Cuba has many challenges. Poverty is rampant. Inequality is there. Sound familiar? The aforementioned infrastructure is in disrepair or non-existent. But there is a spirit of humanity, of ingenuity, of compassion, and of camaraderie that needs to breathe and grow. US Cuban relations can flourish with great reciprocal benefits to the US and the world. 

As Bryan Stevenson advised: proximity changed my narrative, made me uncomfortable, but even more hopeful. Like all life changing experiences you understand one another, you appreciate our interconnectedness and commonalities. Somos Cubanos!

I encourage you to test your own assumptions, by visiting Cuba,  or anywhere or any population you think you know, but don't. As John Wooden said, "It is what you learn after you know it all that counts."

Thanks for reading. John

 

 

 

 

 


The Apples in our Eyes

No matter our circumstance we have challenging lives. Each one of us is trying to improve our life trajectory and the world around us. We all want to make a dent in the universe and see our way to find peace, joy and fulfillment.

But our ability to see clearly is impaired by the VUCA world surrounding us. Volatile, Uncertain, Complex, and Ambiguous. That contributes to our visual impairment. We scan many things but we see very little. Scientists say there are about 11 million inputs to our senses at any one time and we are lucky to decipher and sense 40 of them. What we see is what we get and shapes what we do.

My mother is an accomplished artist and I asked her for an "art lesson". I told her I wanted to learn how to paint. She was amused by my request. "Oh John you are so busy, you have such important things to do, (read with just the right touch of elegant sarcasm that cuts your heart out:) you don't have time for painting." She continued, "Many people think you need special DNA or inborn talent to paint, but it is not true. You simply need the ability to see. And John you don't have time to see." (Ouch!)

She finally relented and agreed to give me a lesson. She set up three apples in her studio. I had picked up a paint brush and found a small canvas. "What are you doing?!", she queried. "I am getting ready to paint". "Before we paint we have to see", she said with a wry smile. 

Apples
Morgan Russell's Three Apples inspired by Cezanne

Mom began to interrogate me about what I saw. (At least it felt like that) And while she talked I could hear my judgmental mind take over. "Why apples? I want to paint a seascape. These aren't even very nice looking apples....." I tried to re-focus. "Do you see the purple octogonal between the red and green apples? Can you see this shadow and the negative space here? Can you appreciate the geometry of what is here and not what you think is here?" This went on for a couple of hours. It was exhausting and frustrating. As the Buddhists say, "If you are bored you have not done it long enough."

Then the apples started to come into view. I started to really see them.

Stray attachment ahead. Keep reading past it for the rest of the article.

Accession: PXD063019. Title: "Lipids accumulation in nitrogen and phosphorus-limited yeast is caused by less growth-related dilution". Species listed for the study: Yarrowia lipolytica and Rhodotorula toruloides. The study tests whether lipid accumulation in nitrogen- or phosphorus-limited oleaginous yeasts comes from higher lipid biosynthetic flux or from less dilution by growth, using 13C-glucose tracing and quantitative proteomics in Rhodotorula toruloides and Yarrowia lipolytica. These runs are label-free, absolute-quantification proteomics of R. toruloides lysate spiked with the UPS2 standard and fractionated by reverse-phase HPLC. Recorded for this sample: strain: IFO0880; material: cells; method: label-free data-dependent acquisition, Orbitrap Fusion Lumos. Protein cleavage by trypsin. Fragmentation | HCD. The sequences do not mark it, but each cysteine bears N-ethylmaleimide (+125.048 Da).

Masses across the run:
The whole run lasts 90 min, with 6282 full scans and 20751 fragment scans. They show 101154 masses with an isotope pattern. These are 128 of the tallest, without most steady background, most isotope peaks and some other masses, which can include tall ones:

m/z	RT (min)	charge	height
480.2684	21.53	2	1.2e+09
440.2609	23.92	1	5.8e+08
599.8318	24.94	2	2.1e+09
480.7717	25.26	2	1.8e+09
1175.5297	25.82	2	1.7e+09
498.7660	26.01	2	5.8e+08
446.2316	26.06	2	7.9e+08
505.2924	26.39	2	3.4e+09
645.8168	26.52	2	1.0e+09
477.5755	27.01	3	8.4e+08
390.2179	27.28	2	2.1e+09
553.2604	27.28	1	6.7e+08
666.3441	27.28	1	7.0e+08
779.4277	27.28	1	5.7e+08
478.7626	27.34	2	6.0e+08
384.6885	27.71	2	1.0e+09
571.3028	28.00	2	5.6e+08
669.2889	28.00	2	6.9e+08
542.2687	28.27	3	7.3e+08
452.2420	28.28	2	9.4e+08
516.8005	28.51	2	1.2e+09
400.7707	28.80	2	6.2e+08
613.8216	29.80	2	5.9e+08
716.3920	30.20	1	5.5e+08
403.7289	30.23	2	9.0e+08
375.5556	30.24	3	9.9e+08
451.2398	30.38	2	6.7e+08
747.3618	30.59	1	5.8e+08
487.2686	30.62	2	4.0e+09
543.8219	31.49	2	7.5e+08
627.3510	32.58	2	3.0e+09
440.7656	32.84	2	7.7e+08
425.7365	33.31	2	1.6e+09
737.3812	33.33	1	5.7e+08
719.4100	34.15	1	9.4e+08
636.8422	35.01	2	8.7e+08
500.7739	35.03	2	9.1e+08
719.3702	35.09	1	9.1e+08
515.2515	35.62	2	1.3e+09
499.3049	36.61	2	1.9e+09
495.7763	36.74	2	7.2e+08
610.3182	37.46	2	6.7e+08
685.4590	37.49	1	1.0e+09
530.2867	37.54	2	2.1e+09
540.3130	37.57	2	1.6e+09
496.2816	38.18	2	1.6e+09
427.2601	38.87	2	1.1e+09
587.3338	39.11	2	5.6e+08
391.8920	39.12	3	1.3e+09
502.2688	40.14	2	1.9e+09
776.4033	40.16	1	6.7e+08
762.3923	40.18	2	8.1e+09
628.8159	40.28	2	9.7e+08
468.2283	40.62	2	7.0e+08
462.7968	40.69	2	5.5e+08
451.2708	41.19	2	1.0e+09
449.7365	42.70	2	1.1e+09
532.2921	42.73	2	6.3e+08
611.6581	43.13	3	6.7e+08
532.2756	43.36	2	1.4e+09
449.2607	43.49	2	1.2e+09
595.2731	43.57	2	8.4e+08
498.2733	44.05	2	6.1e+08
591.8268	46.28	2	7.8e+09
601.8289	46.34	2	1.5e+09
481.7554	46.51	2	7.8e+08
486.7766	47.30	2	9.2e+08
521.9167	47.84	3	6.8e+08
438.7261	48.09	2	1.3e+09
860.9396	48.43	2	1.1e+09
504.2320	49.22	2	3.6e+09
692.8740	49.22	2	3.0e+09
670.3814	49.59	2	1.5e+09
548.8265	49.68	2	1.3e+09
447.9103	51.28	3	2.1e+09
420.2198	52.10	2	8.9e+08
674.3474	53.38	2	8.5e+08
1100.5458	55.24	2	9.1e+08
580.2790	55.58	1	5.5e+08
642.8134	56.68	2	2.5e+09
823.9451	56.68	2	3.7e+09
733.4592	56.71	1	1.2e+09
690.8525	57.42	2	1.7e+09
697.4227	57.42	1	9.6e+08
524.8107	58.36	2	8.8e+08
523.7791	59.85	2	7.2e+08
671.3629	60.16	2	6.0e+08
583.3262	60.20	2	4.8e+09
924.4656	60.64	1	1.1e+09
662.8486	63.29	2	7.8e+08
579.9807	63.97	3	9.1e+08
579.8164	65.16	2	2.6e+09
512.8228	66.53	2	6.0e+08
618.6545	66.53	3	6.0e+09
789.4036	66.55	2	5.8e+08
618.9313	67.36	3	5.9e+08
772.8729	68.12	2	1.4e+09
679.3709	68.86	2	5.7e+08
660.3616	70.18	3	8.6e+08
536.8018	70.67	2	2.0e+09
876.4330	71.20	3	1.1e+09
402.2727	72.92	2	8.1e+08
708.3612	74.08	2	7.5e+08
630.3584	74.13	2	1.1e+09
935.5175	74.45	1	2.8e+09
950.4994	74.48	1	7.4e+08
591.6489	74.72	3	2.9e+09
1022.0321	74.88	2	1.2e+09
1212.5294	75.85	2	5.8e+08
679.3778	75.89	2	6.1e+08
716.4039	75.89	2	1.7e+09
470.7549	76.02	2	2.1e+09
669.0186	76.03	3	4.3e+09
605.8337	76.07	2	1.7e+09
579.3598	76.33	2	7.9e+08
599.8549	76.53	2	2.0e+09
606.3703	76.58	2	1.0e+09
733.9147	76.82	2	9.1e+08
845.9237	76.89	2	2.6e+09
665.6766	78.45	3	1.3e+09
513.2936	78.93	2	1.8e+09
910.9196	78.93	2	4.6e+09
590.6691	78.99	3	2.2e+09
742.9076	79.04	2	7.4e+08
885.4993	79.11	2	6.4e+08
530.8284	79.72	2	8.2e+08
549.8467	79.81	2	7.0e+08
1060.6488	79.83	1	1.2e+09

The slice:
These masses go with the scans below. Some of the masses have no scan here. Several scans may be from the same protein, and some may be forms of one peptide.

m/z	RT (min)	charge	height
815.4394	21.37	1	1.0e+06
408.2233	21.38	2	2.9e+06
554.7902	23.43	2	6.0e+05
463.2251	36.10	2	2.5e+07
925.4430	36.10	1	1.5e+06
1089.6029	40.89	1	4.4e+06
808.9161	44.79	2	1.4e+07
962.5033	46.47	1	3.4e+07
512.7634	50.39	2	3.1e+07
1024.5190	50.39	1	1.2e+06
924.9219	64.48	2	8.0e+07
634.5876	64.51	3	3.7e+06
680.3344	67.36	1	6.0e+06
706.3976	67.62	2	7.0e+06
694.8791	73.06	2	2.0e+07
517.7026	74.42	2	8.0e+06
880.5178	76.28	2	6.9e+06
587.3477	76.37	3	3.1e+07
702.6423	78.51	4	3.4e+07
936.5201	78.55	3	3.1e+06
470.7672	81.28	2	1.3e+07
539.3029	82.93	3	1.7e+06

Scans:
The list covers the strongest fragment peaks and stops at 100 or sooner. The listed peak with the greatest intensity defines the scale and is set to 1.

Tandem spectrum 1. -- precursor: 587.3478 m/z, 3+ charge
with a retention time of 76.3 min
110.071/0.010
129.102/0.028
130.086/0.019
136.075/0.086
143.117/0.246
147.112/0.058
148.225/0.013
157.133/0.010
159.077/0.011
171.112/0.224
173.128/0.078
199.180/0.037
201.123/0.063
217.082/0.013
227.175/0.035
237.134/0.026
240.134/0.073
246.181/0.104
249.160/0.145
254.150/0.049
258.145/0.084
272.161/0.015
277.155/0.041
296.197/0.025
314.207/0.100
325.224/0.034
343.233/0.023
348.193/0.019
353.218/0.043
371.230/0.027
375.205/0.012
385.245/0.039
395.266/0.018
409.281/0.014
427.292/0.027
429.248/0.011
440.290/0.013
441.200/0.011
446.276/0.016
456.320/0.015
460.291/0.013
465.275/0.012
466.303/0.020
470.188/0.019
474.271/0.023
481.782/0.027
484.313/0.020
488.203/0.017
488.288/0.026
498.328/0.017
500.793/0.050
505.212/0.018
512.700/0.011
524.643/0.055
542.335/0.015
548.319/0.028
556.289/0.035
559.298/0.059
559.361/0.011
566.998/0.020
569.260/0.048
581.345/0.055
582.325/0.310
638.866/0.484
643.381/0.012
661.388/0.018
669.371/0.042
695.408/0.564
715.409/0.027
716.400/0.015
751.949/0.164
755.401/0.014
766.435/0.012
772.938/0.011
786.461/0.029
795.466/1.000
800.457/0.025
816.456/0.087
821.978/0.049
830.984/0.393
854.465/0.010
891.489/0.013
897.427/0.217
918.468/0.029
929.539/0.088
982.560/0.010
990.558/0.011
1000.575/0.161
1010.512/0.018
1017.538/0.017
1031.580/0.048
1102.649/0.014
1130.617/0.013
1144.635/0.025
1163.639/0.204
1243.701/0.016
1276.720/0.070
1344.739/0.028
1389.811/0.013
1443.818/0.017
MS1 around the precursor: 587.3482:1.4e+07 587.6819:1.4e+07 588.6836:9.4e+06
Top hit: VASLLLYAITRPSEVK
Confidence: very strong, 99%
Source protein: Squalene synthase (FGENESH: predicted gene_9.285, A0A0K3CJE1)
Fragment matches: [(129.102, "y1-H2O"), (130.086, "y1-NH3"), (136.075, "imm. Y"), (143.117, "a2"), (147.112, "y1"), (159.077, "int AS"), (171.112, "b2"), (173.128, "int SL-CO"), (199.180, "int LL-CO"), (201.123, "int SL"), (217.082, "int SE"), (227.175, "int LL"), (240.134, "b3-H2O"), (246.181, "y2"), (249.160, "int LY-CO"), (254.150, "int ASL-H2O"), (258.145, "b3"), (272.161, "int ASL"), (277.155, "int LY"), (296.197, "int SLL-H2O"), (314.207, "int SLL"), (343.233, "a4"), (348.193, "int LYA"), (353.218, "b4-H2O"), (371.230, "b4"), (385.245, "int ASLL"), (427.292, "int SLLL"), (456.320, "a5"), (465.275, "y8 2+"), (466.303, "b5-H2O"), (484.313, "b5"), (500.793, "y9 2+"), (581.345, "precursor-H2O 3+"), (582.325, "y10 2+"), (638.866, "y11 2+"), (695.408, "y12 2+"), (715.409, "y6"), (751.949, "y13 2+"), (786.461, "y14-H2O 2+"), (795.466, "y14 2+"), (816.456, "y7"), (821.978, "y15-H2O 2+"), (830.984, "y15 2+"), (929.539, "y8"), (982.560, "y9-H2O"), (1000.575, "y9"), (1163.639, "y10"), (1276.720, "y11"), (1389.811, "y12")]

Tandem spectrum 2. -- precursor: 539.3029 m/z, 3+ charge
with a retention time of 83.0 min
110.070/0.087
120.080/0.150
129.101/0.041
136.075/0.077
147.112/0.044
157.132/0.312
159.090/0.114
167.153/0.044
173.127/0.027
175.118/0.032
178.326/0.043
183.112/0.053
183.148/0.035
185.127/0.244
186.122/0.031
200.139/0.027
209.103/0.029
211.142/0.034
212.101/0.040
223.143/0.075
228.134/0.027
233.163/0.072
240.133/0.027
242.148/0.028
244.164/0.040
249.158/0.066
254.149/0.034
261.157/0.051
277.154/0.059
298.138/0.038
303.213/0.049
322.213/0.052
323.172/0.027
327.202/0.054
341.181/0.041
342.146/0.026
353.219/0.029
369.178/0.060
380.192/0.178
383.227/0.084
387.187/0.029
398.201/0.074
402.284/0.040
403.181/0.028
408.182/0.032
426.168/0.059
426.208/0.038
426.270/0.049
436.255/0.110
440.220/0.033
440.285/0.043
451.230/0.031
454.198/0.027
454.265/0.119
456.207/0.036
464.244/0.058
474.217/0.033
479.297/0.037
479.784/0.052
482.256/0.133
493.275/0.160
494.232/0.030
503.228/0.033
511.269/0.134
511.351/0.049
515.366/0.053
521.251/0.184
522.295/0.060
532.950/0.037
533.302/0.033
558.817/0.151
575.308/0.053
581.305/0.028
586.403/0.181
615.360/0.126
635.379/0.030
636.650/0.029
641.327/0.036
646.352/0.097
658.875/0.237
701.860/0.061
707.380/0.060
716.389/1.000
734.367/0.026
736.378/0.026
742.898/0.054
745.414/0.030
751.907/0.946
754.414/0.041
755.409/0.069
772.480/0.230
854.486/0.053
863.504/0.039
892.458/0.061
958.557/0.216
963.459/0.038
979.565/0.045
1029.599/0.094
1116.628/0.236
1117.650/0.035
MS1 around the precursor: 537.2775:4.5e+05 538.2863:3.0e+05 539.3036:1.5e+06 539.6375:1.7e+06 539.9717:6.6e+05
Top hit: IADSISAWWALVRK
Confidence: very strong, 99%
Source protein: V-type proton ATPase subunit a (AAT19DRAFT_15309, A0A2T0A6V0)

A time is coming when apples freshly observed will trigger a revolution.  Apologies to Cezanne

My mother will never know the revolution she triggered in me!

Hard to do anything if you can't see.

We are in such a rush. We put a premium on speed. But speed kills, our ability to see. We all have ADD.

Call it a lack of attention, mindfulness, or patience. We jump to conclusions. We judge and pre-judge. We want to cut to the chase because we lose interest in the plot. And we miss so much.

Not just in the world of things. But what we hear people say. What we notice about body language or facial expressions. How our food tastes. What feelings we are experiencing. And the people around us.

We are increasingly desensitized and numb and we see and feel less and less.

And through this blur our brains change and evolve. Our judgmentalism puts us on neural pathways that skip any real thought or feeling. 

We all operate this way and it under-girds our implicit biases (unconscious attitudes that impact what we see and do). These biases are not detectable through self awareness or introspection. They are embedded in our brains and may and often do, conflict with who we think we are. 

Neuroscience is showing us that we tend to convert uncomfortable matters, especially those involving humans, into abstract thoughts. In Simon Sinek's wonderful book Leaders Eat Last, he asserts: "The more distance there is between us amplifies the abstraction and the harder it becomes to see each other as human." He goes on to describe that our "abundance" both in distraction and in need overwhelm our senses and "dehumanizes" our world.

In fact when people see photos of homeless people while in fMRI, our brains don't light up where it would for people we know or like. It fires up portions of our brains where inanimate objects reside--closer to furniture. Why? Because we can't invest the time, empathy, energy, in thinking about the needy so we create a mental short cut. Nameless and faceless people can be tidily put aside as things in our cranial hard drive. 

And our sense of humanity diminishes.

Tragedy of life is what dies within us while we liveā€”the death of genuine feeling, the death of inspired response, the awareness that makes it possible to feel the pain or the glory of others. Norman Cousins 

So much easier to talk about homelessness than about the people living in tents down the street. When we avert our eyes, hearts and minds from those in need, we lose a little of ourselves.

Mother Teresa said, "If we have no peace, it is because we forgot we belong to one another."

How do we keep our hyper space minds from building more neural pathways and our bulging implicit bias muscles? And restore our humanity.

Check our vision. Quiet our judgmental reflexes. Slow down a bit. 

Put down the paint brushes and see what is in front of us. See each other. And connect to our altruistic selves.

We are all connected and our destinies are tied to one another. Can we see that?

For me those unappealing apples triggered a revolution within me. What's your revolution?

Thanks for reading. John

 (Excerpt from a speech I gave at Minnesota Council of Foundations on October 29, 2015)